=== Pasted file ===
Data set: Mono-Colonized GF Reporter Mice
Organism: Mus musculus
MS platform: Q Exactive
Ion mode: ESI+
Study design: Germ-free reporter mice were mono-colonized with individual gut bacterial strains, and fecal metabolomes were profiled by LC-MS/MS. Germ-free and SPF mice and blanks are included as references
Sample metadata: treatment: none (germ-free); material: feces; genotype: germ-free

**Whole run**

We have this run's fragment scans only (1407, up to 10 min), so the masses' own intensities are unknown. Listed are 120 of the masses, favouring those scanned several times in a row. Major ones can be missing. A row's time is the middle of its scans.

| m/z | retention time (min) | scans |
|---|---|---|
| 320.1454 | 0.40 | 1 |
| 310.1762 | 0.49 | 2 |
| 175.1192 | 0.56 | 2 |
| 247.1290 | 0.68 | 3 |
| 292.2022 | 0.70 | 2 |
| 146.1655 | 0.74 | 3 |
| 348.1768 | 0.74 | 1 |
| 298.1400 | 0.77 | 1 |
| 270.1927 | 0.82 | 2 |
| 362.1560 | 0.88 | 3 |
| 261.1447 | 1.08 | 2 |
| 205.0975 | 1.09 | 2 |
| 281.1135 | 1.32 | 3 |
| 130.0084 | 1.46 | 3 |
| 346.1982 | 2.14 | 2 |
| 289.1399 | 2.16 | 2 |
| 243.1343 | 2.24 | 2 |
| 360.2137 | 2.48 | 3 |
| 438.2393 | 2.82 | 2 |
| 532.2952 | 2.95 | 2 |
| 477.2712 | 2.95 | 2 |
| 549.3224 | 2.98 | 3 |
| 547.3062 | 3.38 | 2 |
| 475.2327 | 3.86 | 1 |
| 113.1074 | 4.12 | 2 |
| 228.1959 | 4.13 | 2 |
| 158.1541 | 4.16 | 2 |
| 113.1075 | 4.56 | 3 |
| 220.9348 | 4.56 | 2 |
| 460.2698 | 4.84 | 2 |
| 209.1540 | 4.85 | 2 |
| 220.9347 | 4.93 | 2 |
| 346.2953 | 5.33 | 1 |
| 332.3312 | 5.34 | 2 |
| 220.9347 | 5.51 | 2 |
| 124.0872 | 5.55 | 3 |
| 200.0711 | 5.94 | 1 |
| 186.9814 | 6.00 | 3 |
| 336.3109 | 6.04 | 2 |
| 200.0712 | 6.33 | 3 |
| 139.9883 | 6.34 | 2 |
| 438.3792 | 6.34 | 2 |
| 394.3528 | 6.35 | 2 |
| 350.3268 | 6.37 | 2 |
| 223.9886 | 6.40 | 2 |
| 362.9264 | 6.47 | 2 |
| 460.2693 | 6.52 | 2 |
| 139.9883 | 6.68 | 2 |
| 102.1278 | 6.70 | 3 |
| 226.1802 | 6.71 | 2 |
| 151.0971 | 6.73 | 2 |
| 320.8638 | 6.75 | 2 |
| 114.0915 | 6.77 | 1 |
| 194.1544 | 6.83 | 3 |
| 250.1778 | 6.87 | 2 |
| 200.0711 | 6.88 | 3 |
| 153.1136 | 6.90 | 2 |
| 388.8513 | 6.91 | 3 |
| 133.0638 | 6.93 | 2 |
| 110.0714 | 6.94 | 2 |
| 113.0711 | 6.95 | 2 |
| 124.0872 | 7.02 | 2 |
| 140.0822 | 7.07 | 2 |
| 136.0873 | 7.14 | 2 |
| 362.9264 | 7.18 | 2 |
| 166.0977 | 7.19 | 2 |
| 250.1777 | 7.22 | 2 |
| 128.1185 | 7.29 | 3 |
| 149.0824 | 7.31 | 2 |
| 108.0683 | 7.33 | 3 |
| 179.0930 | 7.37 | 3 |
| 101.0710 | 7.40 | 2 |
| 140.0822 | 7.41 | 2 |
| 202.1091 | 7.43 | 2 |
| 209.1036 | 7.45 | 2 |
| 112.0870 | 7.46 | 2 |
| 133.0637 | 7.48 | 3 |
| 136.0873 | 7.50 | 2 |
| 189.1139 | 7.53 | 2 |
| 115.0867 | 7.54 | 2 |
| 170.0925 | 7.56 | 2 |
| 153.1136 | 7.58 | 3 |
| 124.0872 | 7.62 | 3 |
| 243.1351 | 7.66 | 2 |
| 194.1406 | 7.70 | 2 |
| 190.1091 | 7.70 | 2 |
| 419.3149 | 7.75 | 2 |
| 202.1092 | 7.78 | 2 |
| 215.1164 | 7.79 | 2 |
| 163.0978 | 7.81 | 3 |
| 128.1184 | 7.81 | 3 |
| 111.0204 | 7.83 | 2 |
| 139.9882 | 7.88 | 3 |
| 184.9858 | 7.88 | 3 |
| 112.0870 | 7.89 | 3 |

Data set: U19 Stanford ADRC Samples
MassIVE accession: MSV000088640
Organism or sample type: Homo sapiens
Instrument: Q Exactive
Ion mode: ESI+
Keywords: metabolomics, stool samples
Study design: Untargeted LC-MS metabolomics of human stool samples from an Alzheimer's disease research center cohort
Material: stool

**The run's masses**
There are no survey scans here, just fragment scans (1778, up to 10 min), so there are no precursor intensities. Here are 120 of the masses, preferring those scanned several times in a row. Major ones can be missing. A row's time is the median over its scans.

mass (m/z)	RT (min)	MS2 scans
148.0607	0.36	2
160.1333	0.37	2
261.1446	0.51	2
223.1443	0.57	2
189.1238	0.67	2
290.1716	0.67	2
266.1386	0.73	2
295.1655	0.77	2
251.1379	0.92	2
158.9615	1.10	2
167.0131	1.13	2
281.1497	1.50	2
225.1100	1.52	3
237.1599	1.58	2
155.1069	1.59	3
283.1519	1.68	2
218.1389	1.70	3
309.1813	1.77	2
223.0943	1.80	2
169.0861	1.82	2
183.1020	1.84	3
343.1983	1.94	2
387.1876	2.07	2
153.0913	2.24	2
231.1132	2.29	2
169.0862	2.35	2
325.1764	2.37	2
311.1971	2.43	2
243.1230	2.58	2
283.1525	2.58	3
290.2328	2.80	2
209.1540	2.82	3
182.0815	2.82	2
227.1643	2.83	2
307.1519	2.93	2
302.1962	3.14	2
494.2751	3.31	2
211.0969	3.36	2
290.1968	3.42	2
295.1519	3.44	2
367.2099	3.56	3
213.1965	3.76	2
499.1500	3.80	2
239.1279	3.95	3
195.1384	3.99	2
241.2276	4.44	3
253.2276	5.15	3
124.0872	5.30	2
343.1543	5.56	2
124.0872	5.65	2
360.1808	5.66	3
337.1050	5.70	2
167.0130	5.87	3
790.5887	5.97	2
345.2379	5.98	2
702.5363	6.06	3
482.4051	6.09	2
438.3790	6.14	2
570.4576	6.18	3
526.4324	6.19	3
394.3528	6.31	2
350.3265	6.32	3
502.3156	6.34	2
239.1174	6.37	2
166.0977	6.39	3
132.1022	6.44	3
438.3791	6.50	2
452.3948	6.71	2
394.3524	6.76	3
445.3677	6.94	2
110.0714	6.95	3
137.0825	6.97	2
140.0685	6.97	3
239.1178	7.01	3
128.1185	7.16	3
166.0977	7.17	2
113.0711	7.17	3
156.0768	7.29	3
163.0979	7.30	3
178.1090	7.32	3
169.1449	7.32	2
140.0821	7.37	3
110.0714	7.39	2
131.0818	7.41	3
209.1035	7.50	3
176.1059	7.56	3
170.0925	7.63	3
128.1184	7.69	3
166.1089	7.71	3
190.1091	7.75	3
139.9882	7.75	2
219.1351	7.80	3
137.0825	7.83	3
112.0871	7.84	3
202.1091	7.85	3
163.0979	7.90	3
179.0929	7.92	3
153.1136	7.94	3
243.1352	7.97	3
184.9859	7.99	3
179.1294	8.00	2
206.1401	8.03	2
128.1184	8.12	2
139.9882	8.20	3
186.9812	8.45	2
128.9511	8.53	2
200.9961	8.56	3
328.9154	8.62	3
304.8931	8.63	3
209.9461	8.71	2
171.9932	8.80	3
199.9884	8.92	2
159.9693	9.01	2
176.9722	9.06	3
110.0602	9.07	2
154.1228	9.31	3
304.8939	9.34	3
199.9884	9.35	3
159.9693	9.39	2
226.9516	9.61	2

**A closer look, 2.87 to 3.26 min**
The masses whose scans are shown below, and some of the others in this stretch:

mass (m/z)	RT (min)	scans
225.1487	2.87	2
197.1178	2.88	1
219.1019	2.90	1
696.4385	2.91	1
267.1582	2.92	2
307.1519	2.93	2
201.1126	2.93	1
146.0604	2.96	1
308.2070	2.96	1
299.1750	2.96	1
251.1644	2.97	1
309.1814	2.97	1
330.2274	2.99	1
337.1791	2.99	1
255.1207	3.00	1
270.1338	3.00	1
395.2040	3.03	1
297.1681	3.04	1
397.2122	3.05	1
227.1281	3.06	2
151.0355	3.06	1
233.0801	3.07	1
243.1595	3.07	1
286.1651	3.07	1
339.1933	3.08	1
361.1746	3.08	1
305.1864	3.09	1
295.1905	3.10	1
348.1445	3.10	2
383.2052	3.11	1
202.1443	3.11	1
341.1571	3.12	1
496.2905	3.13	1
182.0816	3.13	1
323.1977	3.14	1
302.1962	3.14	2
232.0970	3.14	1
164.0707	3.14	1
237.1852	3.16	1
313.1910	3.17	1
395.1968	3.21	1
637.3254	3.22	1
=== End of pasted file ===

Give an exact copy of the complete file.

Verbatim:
Data set: Mono-Colonized GF Reporter Mice
Organism: Mus musculus
MS platform: Q Exactive
Ion mode: ESI+
Study design: Germ-free reporter mice were mono-colonized with individual gut bacterial strains, and fecal metabolomes were profiled by LC-MS/MS. Germ-free and SPF mice and blanks are included as references
Sample metadata: treatment: none (germ-free); material: feces; genotype: germ-free

**Whole run**

We have this run's fragment scans only (1407, up to 10 min), so the masses' own intensities are unknown. Listed are 120 of the masses, favouring those scanned several times in a row. Major ones can be missing. A row's time is the middle of its scans.

| m/z | retention time (min) | scans |
|---|---|---|
| 320.1454 | 0.40 | 1 |
| 310.1762 | 0.49 | 2 |
| 175.1192 | 0.56 | 2 |
| 247.1290 | 0.68 | 3 |
| 292.2022 | 0.70 | 2 |
| 146.1655 | 0.74 | 3 |
| 348.1768 | 0.74 | 1 |
| 298.1400 | 0.77 | 1 |
| 270.1927 | 0.82 | 2 |
| 362.1560 | 0.88 | 3 |
| 261.1447 | 1.08 | 2 |
| 205.0975 | 1.09 | 2 |
| 281.1135 | 1.32 | 3 |
| 130.0084 | 1.46 | 3 |
| 346.1982 | 2.14 | 2 |
| 289.1399 | 2.16 | 2 |
| 243.1343 | 2.24 | 2 |
| 360.2137 | 2.48 | 3 |
| 438.2393 | 2.82 | 2 |
| 532.2952 | 2.95 | 2 |
| 477.2712 | 2.95 | 2 |
| 549.3224 | 2.98 | 3 |
| 547.3062 | 3.38 | 2 |
| 475.2327 | 3.86 | 1 |
| 113.1074 | 4.12 | 2 |
| 228.1959 | 4.13 | 2 |
| 158.1541 | 4.16 | 2 |
| 113.1075 | 4.56 | 3 |
| 220.9348 | 4.56 | 2 |
| 460.2698 | 4.84 | 2 |
| 209.1540 | 4.85 | 2 |
| 220.9347 | 4.93 | 2 |
| 346.2953 | 5.33 | 1 |
| 332.3312 | 5.34 | 2 |
| 220.9347 | 5.51 | 2 |
| 124.0872 | 5.55 | 3 |
| 200.0711 | 5.94 | 1 |
| 186.9814 | 6.00 | 3 |
| 336.3109 | 6.04 | 2 |
| 200.0712 | 6.33 | 3 |
| 139.9883 | 6.34 | 2 |
| 438.3792 | 6.34 | 2 |
| 394.3528 | 6.35 | 2 |
| 350.3268 | 6.37 | 2 |
| 223.9886 | 6.40 | 2 |
| 362.9264 | 6.47 | 2 |
| 460.2693 | 6.52 | 2 |
| 139.9883 | 6.68 | 2 |
| 102.1278 | 6.70 | 3 |
| 226.1802 | 6.71 | 2 |
| 151.0971 | 6.73 | 2 |
| 320.8638 | 6.75 | 2 |
| 114.0915 | 6.77 | 1 |
| 194.1544 | 6.83 | 3 |
| 250.1778 | 6.87 | 2 |
| 200.0711 | 6.88 | 3 |
| 153.1136 | 6.90 | 2 |
| 388.8513 | 6.91 | 3 |
| 133.0638 | 6.93 | 2 |
| 110.0714 | 6.94 | 2 |
| 113.0711 | 6.95 | 2 |
| 124.0872 | 7.02 | 2 |
| 140.0822 | 7.07 | 2 |
| 136.0873 | 7.14 | 2 |
| 362.9264 | 7.18 | 2 |
| 166.0977 | 7.19 | 2 |
| 250.1777 | 7.22 | 2 |
| 128.1185 | 7.29 | 3 |
| 149.0824 | 7.31 | 2 |
| 108.0683 | 7.33 | 3 |
| 179.0930 | 7.37 | 3 |
| 101.0710 | 7.40 | 2 |
| 140.0822 | 7.41 | 2 |
| 202.1091 | 7.43 | 2 |
| 209.1036 | 7.45 | 2 |
| 112.0870 | 7.46 | 2 |
| 133.0637 | 7.48 | 3 |
| 136.0873 | 7.50 | 2 |
| 189.1139 | 7.53 | 2 |
| 115.0867 | 7.54 | 2 |
| 170.0925 | 7.56 | 2 |
| 153.1136 | 7.58 | 3 |
| 124.0872 | 7.62 | 3 |
| 243.1351 | 7.66 | 2 |
| 194.1406 | 7.70 | 2 |
| 190.1091 | 7.70 | 2 |
| 419.3149 | 7.75 | 2 |
| 202.1092 | 7.78 | 2 |
| 215.1164 | 7.79 | 2 |
| 163.0978 | 7.81 | 3 |
| 128.1184 | 7.81 | 3 |
| 111.0204 | 7.83 | 2 |
| 139.9882 | 7.88 | 3 |
| 184.9858 | 7.88 | 3 |
| 112.0870 | 7.89 | 3 |

Data set: U19 Stanford ADRC Samples
MassIVE accession: MSV000088640
Organism or sample type: Homo sapiens
Instrument: Q Exactive
Ion mode: ESI+
Keywords: metabolomics, stool samples
Study design: Untargeted LC-MS metabolomics of human stool samples from an Alzheimer's disease research center cohort
Material: stool

**The run's masses**
There are no survey scans here, just fragment scans (1778, up to 10 min), so there are no precursor intensities. Here are 120 of the masses, preferring those scanned several times in a row. Major ones can be missing. A row's time is the median over its scans.

mass (m/z)	RT (min)	MS2 scans
148.0607	0.36	2
160.1333	0.37	2
261.1446	0.51	2
223.1443	0.57	2
189.1238	0.67	2
290.1716	0.67	2
266.1386	0.73	2
295.1655	0.77	2
251.1379	0.92	2
158.9615	1.10	2
167.0131	1.13	2
281.1497	1.50	2
225.1100	1.52	3
237.1599	1.58	2
155.1069	1.59	3
283.1519	1.68	2
218.1389	1.70	3
309.1813	1.77	2
223.0943	1.80	2
169.0861	1.82	2
183.1020	1.84	3
343.1983	1.94	2
387.1876	2.07	2
153.0913	2.24	2
231.1132	2.29	2
169.0862	2.35	2
325.1764	2.37	2
311.1971	2.43	2
243.1230	2.58	2
283.1525	2.58	3
290.2328	2.80	2
209.1540	2.82	3
182.0815	2.82	2
227.1643	2.83	2
307.1519	2.93	2
302.1962	3.14	2
494.2751	3.31	2
211.0969	3.36	2
290.1968	3.42	2
295.1519	3.44	2
367.2099	3.56	3
213.1965	3.76	2
499.1500	3.80	2
239.1279	3.95	3
195.1384	3.99	2
241.2276	4.44	3
253.2276	5.15	3
124.0872	5.30	2
343.1543	5.56	2
124.0872	5.65	2
360.1808	5.66	3
337.1050	5.70	2
167.0130	5.87	3
790.5887	5.97	2
345.2379	5.98	2
702.5363	6.06	3
482.4051	6.09	2
438.3790	6.14	2
570.4576	6.18	3
526.4324	6.19	3
394.3528	6.31	2
350.3265	6.32	3
502.3156	6.34	2
239.1174	6.37	2
166.0977	6.39	3
132.1022	6.44	3
438.3791	6.50	2
452.3948	6.71	2
394.3524	6.76	3
445.3677	6.94	2
110.0714	6.95	3
137.0825	6.97	2
140.0685	6.97	3
239.1178	7.01	3
128.1185	7.16	3
166.0977	7.17	2
113.0711	7.17	3
156.0768	7.29	3
163.0979	7.30	3
178.1090	7.32	3
169.1449	7.32	2
140.0821	7.37	3
110.0714	7.39	2
131.0818	7.41	3
209.1035	7.50	3
176.1059	7.56	3
170.0925	7.63	3
128.1184	7.69	3
166.1089	7.71	3
190.1091	7.75	3
139.9882	7.75	2
219.1351	7.80	3
137.0825	7.83	3
112.0871	7.84	3
202.1091	7.85	3
163.0979	7.90	3
179.0929	7.92	3
153.1136	7.94	3
243.1352	7.97	3
184.9859	7.99	3
179.1294	8.00	2
206.1401	8.03	2
128.1184	8.12	2
139.9882	8.20	3
186.9812	8.45	2
128.9511	8.53	2
200.9961	8.56	3
328.9154	8.62	3
304.8931	8.63	3
209.9461	8.71	2
171.9932	8.80	3
199.9884	8.92	2
159.9693	9.01	2
176.9722	9.06	3
110.0602	9.07	2
154.1228	9.31	3
304.8939	9.34	3
199.9884	9.35	3
159.9693	9.39	2
226.9516	9.61	2

**A closer look, 2.87 to 3.26 min**
The masses whose scans are shown below, and some of the others in this stretch:

mass (m/z)	RT (min)	scans
225.1487	2.87	2
197.1178	2.88	1
219.1019	2.90	1
696.4385	2.91	1
267.1582	2.92	2
307.1519	2.93	2
201.1126	2.93	1
146.0604	2.96	1
308.2070	2.96	1
299.1750	2.96	1
251.1644	2.97	1
309.1814	2.97	1
330.2274	2.99	1
337.1791	2.99	1
255.1207	3.00	1
270.1338	3.00	1
395.2040	3.03	1
297.1681	3.04	1
397.2122	3.05	1
227.1281	3.06	2
151.0355	3.06	1
233.0801	3.07	1
243.1595	3.07	1
286.1651	3.07	1
339.1933	3.08	1
361.1746	3.08	1
305.1864	3.09	1
295.1905	3.10	1
348.1445	3.10	2
383.2052	3.11	1
202.1443	3.11	1
341.1571	3.12	1
496.2905	3.13	1
182.0816	3.13	1
323.1977	3.14	1
302.1962	3.14	2
232.0970	3.14	1
164.0707	3.14	1
237.1852	3.16	1
313.1910	3.17	1
395.1968	3.21	1
637.3254	3.22	1